Thursday, January 13, 2005

a way you'll never be

“As part of my Ph.D. research on criminal genius, I conducted 44 semi-structured interviews. One of the 44 subjects, in particular, stood out. This noteworthy individual claimed that he had killed 15 people. His story was particularly interesting because—unlike most social research involving serial killers—he claimed that he had never been arrested or convicted for his homicides. Compelled by his account, I met with this subject on five additional occasions, and gradually compiled his criminal life history. Ethical and legal considerations limited inquiry into several dimensions of this subject’s life history, but over time, an interesting and richly textured narrative emerged…

“Official criminal statistics and self-report studies traditionally support the claim that the average criminal offender has a slightly subnormal IQ score—about 92, or eight points less than the population average. However, because criminologists have historically focused their research on vulnerable populations such as juveniles or prison inmates, almost nothing is known about the patterns of criminal behavior among gifted adults with exceptional cognitive abilities. Indeed, prior to this study, no criminological data had ever been gathered on adult offenders with IQ scores in the genius range. Intrigued by this enigmatic topic, I studied the crimes of geniuses—offenses committed by people with IQ scores of 132 or higher…”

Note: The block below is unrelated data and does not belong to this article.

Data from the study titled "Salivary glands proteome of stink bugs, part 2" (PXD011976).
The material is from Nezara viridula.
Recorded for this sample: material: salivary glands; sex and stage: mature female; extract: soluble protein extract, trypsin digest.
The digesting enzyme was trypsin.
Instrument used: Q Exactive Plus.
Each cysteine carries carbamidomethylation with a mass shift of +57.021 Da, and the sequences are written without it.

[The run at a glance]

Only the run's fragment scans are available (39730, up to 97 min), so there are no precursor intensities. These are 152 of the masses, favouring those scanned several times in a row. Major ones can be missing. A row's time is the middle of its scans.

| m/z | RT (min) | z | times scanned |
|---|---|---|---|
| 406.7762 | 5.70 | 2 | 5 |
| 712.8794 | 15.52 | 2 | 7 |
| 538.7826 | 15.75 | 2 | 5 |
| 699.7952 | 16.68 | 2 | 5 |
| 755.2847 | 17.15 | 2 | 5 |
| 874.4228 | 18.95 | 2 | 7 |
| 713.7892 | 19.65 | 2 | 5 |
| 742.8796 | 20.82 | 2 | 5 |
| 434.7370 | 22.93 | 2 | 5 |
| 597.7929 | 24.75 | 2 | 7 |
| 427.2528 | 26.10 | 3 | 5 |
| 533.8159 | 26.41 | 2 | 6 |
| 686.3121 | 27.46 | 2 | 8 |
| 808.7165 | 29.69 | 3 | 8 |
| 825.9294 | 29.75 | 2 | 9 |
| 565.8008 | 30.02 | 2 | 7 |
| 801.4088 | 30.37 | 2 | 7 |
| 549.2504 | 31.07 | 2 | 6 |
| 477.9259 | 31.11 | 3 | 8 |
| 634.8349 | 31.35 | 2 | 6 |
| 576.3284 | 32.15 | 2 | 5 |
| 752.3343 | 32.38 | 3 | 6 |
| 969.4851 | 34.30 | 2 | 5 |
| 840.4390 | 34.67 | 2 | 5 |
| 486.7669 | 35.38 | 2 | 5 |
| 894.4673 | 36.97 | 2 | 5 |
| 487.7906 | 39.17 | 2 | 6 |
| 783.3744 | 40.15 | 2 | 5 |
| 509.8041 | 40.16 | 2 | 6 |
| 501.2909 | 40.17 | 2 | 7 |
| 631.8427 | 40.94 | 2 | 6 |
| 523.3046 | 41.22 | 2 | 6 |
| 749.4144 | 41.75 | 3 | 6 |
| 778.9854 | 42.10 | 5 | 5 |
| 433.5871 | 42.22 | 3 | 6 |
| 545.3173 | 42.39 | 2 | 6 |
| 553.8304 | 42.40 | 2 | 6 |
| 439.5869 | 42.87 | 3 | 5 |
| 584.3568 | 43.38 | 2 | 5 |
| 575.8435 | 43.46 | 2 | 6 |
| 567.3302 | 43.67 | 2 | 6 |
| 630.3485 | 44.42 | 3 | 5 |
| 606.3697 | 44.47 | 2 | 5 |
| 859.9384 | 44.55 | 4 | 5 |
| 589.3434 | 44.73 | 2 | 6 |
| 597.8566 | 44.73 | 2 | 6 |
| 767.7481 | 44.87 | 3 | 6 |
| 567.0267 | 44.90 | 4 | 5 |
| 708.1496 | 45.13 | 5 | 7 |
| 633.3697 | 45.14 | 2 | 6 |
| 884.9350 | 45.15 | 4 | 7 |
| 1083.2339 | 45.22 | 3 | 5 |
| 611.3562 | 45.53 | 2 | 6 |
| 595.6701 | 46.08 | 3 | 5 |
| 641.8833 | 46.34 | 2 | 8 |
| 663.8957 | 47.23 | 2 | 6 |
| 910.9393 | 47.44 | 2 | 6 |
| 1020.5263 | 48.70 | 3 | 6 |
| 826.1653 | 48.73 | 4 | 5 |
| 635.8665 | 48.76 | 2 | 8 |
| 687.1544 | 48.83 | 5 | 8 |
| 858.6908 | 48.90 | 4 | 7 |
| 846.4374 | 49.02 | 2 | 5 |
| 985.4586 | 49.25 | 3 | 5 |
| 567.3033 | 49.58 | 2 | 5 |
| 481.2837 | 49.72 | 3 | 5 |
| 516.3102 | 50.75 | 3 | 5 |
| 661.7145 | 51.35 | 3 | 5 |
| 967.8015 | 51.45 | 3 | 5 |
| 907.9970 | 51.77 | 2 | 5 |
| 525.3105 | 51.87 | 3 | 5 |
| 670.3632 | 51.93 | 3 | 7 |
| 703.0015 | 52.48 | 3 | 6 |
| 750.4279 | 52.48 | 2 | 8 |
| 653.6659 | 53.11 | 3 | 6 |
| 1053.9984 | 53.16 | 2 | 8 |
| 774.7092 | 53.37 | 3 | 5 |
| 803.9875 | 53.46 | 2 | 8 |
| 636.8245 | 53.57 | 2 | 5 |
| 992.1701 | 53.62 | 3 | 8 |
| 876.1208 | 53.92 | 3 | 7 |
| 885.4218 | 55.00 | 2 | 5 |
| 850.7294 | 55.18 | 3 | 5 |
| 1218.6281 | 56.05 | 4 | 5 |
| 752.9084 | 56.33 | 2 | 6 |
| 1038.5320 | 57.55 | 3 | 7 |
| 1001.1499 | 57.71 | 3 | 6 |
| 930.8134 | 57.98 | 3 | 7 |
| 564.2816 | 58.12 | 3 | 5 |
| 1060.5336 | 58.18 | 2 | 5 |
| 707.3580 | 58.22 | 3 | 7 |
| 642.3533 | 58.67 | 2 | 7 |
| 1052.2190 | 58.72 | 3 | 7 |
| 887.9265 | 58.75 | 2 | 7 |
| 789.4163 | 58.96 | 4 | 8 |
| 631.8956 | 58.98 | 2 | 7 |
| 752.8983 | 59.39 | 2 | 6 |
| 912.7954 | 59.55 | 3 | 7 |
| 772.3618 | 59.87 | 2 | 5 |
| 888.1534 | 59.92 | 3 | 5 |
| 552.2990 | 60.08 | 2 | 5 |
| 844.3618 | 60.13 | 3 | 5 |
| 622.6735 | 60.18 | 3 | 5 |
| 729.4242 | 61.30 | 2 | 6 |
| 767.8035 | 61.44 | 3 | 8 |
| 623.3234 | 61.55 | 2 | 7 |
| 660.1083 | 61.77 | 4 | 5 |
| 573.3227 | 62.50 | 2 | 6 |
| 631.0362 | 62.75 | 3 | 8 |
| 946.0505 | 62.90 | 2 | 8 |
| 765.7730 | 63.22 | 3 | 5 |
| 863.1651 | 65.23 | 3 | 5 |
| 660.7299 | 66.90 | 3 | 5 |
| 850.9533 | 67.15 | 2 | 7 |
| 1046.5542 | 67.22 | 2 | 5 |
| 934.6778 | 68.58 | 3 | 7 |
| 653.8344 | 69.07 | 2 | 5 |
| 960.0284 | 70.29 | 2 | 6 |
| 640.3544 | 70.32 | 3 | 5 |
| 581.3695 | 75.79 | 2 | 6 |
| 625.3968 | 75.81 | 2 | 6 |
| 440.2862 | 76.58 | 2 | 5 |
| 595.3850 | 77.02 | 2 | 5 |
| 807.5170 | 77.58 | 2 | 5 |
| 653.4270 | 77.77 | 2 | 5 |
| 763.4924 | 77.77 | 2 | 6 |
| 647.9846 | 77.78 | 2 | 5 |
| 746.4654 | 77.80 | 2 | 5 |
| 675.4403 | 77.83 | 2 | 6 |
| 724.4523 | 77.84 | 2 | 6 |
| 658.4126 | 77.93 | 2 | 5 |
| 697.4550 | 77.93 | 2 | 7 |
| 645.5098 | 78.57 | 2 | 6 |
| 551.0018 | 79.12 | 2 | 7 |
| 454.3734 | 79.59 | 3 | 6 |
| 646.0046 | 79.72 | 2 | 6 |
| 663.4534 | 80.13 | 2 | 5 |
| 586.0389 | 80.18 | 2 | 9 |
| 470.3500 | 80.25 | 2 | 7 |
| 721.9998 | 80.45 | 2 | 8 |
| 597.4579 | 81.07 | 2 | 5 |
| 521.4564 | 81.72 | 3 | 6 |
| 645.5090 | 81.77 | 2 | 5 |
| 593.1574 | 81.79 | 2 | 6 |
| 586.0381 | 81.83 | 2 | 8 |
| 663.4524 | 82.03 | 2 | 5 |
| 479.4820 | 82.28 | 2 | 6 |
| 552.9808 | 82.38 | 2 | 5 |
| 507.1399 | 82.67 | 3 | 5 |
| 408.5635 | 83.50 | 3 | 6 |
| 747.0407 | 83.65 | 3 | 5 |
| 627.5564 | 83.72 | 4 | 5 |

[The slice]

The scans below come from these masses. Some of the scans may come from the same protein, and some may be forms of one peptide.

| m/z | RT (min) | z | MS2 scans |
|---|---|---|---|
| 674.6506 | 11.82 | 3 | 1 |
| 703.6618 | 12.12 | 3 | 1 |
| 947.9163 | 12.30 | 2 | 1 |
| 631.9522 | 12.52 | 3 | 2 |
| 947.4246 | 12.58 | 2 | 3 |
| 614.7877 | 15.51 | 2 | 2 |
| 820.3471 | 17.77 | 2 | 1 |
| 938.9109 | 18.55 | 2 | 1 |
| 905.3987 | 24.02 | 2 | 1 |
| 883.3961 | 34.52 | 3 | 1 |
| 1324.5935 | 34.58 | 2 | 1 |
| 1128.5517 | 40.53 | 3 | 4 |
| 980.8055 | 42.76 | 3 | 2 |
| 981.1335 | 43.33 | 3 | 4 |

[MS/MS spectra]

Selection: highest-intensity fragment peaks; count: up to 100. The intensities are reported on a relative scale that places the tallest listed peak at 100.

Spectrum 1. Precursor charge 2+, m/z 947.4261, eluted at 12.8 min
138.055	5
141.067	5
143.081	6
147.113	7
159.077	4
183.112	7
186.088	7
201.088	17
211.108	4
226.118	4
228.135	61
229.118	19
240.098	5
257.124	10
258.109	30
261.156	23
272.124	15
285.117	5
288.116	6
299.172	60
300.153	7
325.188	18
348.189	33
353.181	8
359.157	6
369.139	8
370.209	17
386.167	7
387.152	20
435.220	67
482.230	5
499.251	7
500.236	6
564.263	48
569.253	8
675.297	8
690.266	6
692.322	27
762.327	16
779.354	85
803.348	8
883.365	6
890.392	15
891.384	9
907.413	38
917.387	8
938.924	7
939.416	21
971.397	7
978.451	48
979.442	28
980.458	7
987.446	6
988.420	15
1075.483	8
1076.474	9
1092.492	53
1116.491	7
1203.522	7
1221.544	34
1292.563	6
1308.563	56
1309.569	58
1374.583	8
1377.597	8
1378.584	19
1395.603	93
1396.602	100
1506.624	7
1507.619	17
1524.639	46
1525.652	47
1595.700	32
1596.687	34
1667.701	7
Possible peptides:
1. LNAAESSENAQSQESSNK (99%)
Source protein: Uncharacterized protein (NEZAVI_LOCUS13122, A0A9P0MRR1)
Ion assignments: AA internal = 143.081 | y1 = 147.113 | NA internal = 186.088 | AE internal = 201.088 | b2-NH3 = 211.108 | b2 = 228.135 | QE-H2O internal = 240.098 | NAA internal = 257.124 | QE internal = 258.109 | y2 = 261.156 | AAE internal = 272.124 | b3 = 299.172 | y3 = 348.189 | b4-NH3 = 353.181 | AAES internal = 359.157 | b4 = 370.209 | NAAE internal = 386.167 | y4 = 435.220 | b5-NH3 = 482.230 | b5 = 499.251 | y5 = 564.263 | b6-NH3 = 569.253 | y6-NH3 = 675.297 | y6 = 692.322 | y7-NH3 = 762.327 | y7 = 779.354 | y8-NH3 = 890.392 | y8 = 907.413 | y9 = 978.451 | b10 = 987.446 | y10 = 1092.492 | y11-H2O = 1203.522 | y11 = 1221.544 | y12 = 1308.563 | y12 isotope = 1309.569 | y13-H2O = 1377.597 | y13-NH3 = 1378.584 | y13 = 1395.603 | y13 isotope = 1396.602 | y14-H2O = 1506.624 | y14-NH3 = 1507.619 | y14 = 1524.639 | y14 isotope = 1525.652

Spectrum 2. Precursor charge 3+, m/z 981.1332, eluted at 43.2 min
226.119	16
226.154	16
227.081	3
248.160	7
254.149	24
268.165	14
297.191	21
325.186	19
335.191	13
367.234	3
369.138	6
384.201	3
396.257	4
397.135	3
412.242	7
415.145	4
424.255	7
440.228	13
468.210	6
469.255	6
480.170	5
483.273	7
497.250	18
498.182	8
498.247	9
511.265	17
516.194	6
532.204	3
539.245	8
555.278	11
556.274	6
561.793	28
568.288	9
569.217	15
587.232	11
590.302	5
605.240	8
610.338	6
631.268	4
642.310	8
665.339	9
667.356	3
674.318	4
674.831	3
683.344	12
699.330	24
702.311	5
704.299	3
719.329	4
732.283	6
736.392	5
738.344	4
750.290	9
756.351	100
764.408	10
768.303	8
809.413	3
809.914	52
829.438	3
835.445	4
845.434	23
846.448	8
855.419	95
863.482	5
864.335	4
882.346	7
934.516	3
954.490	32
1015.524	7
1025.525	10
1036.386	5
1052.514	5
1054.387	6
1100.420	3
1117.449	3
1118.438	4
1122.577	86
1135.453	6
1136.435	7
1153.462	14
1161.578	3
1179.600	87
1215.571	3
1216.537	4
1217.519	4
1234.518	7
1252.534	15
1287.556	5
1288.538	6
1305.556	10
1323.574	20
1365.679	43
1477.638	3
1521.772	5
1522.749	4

Read the full study here (PDF).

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